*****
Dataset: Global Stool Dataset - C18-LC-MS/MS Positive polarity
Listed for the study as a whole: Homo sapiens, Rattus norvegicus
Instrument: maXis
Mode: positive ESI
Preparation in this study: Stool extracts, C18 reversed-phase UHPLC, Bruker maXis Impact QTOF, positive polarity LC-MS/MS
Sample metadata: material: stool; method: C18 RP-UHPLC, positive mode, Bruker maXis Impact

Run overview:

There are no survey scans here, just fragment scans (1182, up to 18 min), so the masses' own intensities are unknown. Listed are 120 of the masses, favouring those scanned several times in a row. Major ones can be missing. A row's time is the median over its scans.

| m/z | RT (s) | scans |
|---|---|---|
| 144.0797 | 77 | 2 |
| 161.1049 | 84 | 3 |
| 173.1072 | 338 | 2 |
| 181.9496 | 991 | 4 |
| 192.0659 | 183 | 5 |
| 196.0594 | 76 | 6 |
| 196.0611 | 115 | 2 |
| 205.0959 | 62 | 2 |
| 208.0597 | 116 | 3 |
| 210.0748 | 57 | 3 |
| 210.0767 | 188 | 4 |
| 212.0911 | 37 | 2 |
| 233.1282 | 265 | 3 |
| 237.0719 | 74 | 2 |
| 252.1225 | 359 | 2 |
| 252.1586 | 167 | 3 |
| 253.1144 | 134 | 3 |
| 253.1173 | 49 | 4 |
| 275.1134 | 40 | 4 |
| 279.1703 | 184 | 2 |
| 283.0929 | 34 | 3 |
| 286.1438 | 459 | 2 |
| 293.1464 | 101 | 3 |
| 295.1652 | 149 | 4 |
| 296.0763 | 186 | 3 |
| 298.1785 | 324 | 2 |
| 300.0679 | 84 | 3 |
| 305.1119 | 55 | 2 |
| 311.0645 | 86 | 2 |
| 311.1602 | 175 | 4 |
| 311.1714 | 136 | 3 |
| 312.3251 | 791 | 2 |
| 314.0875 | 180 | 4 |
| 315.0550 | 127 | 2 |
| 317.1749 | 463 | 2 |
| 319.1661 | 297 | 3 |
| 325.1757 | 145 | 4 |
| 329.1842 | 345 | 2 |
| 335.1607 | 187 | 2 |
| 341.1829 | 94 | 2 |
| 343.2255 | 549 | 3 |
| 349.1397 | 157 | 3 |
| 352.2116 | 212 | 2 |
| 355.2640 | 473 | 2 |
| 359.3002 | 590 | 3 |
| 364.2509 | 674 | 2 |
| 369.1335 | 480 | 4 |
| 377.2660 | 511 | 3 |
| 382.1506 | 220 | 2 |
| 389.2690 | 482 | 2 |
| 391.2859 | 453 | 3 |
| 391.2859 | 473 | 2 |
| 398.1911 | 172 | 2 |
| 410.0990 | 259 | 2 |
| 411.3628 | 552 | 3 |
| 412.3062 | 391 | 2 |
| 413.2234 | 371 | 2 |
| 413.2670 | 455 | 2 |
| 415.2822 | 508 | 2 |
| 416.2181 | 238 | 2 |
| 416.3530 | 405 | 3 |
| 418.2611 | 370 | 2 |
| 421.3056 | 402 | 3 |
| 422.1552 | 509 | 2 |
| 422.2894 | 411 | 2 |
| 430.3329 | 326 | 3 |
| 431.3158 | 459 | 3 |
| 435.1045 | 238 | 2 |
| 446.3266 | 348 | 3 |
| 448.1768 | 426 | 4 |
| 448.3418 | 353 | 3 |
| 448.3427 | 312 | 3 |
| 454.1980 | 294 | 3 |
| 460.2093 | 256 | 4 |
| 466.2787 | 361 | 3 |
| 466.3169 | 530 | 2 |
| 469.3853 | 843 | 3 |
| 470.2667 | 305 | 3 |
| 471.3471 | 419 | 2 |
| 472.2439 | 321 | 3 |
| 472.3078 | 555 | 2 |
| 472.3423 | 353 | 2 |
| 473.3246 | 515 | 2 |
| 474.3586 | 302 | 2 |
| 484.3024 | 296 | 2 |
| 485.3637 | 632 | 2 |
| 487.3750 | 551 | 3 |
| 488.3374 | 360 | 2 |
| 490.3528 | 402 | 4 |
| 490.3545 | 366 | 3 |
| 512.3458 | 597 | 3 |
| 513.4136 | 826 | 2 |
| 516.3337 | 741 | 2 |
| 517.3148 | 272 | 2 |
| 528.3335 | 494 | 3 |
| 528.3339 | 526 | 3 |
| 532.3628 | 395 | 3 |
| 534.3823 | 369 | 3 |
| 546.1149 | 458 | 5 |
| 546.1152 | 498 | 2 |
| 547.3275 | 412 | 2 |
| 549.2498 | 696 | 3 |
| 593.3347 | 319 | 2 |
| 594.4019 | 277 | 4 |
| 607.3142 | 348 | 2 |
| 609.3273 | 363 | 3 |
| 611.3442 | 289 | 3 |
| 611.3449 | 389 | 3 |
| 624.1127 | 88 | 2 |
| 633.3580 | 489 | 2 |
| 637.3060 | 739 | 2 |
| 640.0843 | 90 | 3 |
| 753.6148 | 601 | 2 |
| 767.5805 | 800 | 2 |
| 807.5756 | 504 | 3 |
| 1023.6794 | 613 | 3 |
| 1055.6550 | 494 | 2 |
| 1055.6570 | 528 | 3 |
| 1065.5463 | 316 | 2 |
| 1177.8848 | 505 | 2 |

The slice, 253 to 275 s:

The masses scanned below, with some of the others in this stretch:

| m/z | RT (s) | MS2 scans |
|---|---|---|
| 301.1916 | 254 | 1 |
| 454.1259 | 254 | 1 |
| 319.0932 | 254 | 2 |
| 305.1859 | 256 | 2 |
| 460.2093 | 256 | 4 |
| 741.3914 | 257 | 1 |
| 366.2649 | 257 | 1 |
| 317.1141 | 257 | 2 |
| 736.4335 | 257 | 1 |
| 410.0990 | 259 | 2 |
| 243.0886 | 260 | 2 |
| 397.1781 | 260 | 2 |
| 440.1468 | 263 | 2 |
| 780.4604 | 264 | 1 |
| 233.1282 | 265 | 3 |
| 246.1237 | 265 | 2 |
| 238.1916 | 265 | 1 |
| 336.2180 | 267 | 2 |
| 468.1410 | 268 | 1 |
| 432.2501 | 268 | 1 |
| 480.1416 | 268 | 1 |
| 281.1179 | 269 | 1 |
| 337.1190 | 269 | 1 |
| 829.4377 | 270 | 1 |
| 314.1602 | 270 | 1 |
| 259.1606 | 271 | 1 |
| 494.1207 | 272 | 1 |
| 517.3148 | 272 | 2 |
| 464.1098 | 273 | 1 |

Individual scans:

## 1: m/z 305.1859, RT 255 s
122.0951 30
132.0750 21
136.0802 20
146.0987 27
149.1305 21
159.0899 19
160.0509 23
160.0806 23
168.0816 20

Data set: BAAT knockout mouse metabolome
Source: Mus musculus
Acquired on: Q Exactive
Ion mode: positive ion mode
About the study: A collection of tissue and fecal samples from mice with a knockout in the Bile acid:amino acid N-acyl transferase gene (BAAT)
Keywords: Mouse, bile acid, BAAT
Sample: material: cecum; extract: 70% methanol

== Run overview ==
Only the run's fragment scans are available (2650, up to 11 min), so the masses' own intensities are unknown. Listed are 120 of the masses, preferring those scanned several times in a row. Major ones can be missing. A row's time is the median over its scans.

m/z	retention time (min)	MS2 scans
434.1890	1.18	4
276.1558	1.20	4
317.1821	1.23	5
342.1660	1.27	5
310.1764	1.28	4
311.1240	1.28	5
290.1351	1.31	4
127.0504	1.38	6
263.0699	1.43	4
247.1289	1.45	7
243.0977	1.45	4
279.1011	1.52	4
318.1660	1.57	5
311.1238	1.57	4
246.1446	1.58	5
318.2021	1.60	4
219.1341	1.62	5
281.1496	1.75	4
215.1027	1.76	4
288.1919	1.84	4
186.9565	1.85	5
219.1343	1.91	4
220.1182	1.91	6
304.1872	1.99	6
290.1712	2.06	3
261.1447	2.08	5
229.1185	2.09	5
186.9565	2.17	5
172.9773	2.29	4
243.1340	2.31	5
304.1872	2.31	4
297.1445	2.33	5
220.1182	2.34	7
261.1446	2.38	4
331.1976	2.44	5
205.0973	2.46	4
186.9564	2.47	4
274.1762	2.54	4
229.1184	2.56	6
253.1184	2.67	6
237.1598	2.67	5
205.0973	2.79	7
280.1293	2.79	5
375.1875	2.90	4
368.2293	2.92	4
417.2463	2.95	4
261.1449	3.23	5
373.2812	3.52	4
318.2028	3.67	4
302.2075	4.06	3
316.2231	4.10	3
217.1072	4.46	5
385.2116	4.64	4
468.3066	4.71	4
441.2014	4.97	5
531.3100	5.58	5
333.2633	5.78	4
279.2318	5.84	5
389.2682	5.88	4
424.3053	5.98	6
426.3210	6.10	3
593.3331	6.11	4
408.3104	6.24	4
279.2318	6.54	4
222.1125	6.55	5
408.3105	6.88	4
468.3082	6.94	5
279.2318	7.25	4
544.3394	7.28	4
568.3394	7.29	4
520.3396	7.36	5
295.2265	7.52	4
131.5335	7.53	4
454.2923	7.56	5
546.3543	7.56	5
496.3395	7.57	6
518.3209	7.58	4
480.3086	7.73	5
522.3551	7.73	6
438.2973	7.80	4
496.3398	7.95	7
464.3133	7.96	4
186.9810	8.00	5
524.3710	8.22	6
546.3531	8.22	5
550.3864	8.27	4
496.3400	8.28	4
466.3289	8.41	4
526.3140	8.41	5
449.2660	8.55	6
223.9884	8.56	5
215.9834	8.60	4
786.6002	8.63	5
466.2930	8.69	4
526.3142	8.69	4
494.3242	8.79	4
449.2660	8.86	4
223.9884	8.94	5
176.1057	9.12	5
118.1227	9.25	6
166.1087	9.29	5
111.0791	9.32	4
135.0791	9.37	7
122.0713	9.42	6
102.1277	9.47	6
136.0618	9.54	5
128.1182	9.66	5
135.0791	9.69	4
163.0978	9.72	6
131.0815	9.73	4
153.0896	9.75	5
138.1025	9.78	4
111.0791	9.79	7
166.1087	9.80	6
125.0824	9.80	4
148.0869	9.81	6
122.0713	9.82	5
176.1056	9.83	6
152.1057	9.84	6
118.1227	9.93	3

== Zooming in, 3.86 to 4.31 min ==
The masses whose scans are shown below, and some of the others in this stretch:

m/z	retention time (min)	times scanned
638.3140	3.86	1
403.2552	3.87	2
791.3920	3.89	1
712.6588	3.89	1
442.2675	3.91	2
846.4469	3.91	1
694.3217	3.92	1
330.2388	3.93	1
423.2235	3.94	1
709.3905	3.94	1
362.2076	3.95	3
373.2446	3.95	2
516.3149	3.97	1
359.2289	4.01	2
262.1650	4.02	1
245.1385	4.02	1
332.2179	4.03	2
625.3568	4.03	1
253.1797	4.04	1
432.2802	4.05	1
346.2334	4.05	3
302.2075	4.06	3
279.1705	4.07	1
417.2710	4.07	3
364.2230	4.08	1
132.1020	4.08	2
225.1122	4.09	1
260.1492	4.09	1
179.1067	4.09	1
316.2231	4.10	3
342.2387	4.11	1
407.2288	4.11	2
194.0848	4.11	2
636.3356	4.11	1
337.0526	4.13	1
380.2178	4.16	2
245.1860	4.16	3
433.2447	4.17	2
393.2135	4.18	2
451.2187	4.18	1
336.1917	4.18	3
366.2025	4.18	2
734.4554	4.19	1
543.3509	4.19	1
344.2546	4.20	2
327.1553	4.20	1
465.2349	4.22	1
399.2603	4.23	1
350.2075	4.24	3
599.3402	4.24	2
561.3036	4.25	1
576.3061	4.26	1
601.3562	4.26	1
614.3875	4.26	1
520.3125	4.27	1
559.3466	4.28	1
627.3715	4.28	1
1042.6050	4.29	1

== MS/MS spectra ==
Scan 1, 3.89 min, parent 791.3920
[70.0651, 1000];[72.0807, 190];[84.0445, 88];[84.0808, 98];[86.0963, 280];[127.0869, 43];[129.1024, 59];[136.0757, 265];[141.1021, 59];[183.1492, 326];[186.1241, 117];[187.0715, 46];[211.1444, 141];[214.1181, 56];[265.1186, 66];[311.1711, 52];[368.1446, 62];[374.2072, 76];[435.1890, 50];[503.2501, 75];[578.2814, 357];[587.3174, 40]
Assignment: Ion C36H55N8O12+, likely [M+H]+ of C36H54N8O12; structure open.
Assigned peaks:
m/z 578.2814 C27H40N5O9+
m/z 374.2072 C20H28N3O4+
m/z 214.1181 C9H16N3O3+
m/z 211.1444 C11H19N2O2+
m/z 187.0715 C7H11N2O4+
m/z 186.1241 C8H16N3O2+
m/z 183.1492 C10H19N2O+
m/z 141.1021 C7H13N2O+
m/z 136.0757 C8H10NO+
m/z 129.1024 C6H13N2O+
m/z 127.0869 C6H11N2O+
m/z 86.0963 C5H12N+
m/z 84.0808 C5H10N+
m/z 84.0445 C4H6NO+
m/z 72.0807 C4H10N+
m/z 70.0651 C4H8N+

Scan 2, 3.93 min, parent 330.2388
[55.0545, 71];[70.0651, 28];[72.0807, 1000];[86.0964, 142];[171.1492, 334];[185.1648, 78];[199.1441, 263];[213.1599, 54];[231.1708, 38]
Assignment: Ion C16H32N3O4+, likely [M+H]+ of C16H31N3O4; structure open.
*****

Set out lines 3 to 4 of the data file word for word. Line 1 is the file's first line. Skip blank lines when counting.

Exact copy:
Instrument: maXis
Mode: positive ESI